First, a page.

The Forest of Dean, situated on a plateau of land between the the Severn Vale and the river Wye, partly in Gloucestershire and Herefordshire and Monmouthshire, and currently managed by the Forestry Commission has long been a part of our natural heritage, and I have loved it and all of its beauty for as long as I can remember as an oasis of calm and natural beauty throughout the seasons.
I first became aware of the character and natural beauty of the Forest of Dean as a young articled pupil with Iorwerth Williams: an architectural practice in Cheltenham, whose principal client was the then East Dean Rural District Council. But that was many years ago in distant memory. Historically parts of the Forest of Dean have been affected and sometimes scarred by industrial activity; mineral extraction, coal-mining, tin-mining and of course the then railways system that served both industry and tourism within the Wye Valley and Forest of Dean area. Now however those scars have been removed and put to community use with for example railway lines becoming cycle and footpaths. Elsewhere railway enthusiasts combine to keep sections of the old lines open in the interests of tourism, so ‘The Forest’ remains a living and active community providing much pleasure to those who live there as well as tourists who come to enjoy its natural beauty.
Loving ‘The Forest’ and its natural beauty I would have thought makes me a natural conservative. In fact my middle name could easily have been ‘Nimby’: I am instinctively dubious about both HS2 and fracking, not to mention any airport expansion in the immediate vicinity of Heathrow. That is I prefer to conserve and protect our natural heritage. Sadly however the position that I hold has not been the policy of the Conservative Party, the senior party in the current Coalition Government, who from the outset have attempted to sell our national forests. They were defeated only as a result of the leadership of Baroness Royall of Blaisdon in the House of Lords. Blaisdon is an established farming community in the Severn Vale bordering the Forest of Dean. In this she was aided by a groundswell of support from within the Forest itself which resulted in the formation of an action group ‘Hands Off Our Forest’.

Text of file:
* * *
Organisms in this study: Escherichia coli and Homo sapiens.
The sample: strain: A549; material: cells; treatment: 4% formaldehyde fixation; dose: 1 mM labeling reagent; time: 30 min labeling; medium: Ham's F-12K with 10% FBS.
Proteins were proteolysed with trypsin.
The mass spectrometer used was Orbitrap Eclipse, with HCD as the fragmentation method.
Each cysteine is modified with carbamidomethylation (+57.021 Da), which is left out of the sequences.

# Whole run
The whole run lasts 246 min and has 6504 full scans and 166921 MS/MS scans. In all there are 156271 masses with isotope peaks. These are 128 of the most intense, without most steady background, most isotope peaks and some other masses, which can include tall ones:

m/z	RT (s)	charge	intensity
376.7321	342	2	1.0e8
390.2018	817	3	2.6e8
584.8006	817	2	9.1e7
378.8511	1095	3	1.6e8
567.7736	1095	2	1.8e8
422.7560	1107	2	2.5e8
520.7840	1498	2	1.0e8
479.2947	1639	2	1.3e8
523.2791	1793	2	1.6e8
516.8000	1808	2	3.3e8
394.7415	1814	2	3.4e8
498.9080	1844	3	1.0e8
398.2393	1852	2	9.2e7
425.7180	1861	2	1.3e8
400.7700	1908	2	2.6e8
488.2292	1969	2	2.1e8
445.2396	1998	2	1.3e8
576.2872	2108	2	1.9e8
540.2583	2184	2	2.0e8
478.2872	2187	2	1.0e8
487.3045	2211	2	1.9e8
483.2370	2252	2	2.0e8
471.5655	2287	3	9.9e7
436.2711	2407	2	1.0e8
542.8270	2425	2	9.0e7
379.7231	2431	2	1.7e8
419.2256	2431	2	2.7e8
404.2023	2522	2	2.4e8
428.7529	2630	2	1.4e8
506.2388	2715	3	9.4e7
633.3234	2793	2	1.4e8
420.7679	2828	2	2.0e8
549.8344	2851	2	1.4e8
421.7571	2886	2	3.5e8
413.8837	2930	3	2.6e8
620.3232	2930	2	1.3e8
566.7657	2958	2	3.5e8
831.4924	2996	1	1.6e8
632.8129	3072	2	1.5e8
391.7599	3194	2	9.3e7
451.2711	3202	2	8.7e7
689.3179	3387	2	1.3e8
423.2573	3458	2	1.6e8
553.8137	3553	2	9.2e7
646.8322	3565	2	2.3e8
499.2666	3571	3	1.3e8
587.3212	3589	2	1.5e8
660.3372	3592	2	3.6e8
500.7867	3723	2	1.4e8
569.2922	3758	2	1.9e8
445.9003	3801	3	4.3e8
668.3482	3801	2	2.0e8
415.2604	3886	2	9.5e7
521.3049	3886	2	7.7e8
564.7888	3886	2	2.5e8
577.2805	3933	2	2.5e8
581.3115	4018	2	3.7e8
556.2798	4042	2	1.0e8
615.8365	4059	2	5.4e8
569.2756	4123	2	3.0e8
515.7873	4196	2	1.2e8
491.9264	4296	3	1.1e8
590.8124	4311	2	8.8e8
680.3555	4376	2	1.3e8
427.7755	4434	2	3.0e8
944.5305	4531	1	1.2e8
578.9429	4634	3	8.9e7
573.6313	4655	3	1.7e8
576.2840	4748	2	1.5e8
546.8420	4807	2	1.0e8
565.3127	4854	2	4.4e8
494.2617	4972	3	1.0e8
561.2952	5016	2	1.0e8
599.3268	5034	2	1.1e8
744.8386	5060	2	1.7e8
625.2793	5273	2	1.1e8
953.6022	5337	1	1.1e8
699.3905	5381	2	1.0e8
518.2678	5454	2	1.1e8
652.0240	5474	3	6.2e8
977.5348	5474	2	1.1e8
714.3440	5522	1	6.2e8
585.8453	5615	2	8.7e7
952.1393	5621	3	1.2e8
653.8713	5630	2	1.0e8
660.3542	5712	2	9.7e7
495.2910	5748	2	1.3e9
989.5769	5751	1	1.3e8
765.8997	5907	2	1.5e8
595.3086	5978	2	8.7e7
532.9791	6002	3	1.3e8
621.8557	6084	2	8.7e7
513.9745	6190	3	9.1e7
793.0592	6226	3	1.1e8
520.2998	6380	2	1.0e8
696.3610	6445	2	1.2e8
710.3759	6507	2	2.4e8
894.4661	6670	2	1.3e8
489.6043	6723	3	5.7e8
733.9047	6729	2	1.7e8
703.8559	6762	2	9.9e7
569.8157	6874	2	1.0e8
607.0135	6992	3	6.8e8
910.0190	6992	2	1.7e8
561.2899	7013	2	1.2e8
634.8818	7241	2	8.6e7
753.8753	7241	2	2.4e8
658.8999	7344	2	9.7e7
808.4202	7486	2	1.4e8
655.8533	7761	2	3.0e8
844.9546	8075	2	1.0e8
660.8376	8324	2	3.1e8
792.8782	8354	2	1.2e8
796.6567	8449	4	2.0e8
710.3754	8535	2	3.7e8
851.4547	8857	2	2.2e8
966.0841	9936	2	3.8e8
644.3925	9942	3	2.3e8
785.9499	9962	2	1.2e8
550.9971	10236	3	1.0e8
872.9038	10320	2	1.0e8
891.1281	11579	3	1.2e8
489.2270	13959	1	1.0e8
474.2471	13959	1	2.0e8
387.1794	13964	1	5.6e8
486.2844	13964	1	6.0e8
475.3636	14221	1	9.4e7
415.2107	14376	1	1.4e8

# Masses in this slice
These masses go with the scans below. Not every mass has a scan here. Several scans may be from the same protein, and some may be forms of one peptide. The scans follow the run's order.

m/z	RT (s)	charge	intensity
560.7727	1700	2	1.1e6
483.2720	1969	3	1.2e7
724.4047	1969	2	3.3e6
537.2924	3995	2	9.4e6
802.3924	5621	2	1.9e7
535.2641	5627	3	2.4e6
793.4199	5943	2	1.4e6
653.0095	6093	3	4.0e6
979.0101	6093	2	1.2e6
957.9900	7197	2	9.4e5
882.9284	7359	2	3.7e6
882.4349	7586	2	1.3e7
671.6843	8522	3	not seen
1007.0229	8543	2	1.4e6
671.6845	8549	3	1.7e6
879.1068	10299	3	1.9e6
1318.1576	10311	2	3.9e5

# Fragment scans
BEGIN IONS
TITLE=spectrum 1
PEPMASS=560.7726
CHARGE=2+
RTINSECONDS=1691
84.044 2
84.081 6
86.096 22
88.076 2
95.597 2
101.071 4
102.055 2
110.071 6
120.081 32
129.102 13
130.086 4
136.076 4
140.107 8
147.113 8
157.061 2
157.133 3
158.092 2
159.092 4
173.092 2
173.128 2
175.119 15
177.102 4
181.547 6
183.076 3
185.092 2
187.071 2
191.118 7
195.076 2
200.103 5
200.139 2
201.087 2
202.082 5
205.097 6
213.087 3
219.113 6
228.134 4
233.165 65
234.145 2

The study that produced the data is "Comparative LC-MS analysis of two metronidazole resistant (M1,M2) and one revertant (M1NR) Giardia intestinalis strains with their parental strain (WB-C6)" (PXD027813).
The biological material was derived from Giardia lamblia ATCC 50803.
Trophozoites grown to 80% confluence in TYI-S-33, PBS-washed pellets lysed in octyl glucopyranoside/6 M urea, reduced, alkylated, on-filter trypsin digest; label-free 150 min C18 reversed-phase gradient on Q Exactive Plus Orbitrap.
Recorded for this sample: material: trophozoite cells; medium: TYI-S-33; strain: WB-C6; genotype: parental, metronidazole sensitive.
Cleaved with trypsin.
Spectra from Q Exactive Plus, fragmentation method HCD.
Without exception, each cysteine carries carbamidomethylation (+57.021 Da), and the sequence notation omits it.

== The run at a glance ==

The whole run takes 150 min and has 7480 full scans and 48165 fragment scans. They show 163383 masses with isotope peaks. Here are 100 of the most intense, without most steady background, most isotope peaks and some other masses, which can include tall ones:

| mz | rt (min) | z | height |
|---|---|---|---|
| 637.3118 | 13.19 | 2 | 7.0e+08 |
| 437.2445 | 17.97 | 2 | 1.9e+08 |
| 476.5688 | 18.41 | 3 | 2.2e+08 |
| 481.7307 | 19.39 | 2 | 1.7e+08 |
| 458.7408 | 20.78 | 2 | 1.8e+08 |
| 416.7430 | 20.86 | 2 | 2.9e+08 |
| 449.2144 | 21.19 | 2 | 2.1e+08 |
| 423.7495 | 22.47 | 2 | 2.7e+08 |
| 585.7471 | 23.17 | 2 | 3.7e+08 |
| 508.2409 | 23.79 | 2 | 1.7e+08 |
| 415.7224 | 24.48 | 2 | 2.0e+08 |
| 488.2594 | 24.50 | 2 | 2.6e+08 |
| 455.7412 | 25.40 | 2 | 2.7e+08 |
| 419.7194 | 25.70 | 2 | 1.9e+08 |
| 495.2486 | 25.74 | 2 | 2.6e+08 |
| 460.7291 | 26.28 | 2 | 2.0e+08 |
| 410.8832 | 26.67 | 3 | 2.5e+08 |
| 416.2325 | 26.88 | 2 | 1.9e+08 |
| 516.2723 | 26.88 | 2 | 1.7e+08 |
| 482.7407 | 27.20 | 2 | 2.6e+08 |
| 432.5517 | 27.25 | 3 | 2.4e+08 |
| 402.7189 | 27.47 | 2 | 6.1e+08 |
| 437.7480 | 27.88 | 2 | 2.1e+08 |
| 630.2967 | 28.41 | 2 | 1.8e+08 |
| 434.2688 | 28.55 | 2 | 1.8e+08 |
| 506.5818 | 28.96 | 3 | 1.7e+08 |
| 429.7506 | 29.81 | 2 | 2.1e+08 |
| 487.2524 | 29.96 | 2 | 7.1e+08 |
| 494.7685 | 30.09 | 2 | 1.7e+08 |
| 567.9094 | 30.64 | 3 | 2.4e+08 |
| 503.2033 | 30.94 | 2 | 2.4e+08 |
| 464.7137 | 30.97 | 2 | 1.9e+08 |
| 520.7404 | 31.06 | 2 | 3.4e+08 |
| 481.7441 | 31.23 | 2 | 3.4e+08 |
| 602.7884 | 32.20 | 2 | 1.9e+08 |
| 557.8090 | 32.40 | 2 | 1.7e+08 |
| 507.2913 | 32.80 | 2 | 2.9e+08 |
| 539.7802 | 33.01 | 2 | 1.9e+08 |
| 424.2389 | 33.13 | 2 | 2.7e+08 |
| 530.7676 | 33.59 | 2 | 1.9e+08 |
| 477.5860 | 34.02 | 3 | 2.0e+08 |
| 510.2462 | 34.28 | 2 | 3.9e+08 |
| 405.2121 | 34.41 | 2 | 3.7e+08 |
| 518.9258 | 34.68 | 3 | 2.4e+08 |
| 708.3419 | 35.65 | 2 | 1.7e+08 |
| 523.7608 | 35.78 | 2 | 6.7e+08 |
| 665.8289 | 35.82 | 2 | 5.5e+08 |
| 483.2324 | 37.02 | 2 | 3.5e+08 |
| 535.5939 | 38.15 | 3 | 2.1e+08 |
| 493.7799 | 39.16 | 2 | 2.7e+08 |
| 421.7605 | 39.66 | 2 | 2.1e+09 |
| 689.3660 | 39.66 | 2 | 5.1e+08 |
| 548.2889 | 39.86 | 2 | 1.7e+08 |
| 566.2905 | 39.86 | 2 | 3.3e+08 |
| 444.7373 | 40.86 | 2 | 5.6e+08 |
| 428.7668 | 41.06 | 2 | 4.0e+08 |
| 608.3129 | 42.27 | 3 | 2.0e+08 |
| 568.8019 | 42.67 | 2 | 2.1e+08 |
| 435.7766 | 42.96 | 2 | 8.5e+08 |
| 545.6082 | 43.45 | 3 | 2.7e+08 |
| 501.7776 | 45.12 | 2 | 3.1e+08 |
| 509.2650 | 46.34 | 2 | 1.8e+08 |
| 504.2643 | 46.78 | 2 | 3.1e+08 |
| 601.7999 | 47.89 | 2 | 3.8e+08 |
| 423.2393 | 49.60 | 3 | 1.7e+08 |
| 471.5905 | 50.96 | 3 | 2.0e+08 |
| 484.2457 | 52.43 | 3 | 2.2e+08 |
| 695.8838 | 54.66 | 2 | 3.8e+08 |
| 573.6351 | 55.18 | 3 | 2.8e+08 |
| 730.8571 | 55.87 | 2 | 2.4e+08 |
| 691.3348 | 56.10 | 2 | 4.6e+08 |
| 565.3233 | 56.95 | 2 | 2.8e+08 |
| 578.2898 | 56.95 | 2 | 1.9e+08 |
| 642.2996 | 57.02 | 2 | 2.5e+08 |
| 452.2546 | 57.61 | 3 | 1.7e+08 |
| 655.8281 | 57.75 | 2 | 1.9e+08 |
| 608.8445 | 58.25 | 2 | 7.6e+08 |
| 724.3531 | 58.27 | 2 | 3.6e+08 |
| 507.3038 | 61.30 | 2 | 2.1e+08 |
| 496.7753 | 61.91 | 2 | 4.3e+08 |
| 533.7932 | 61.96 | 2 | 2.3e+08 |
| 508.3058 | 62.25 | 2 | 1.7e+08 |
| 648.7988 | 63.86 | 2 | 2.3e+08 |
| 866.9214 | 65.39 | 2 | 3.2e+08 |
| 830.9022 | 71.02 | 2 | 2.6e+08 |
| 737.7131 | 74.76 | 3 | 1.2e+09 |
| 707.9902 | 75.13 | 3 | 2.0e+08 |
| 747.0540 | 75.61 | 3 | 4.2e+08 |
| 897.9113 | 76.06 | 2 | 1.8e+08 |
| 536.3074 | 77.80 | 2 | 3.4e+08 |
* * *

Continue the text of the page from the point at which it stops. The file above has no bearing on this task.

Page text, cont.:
Since that defeat, resulting in the minister responsible being replaced, there have been two other, as I would describe it, back-door attempts to privatise part of our forest land. Each attempt again resulting in defeat in the House of Lords which thus removed the threat of privatisation ‘for the time being’. However it is clear that given the current leadership of the Conservative Party, the natural beauty as we know it of our forests will continue to be under threat and will require constant vigilance. The present Conservative leadership appear to know the price of everything and the value of nothing: indeed there was scant support from my local Conservative M.P. in this matter and it is ironic that it was only the conscience and subsequent action of the unelected House of Lords that saved our natural forests from the wilful neglect of the elected House of Commons.
Of course it isn’t only the beauty of our forest landscape that is under threat. Our other great national asset the NHS is demonstratively unsafe in their hands also where ‘there will be no top-down re-organisation of our NHS’ in office became the largest and most expensive (£3 billion) reorganisation since its foundation under the 1945 Labour administration.
Strange therefore isn’t it that someone who by inclination shares ‘little C’ conservative views should find himself recommending any readers of this blog to cast their vote come May 7th for the Labour Party at constituency level and Labour or the Green Party at local level.
To appreciate the natural beauty of the Forest of Dean please watch this 12 minute slideshow. The accompanying obligatory soundtrack is a children’s story telling of the sense of loss when our forest landscape is under attack.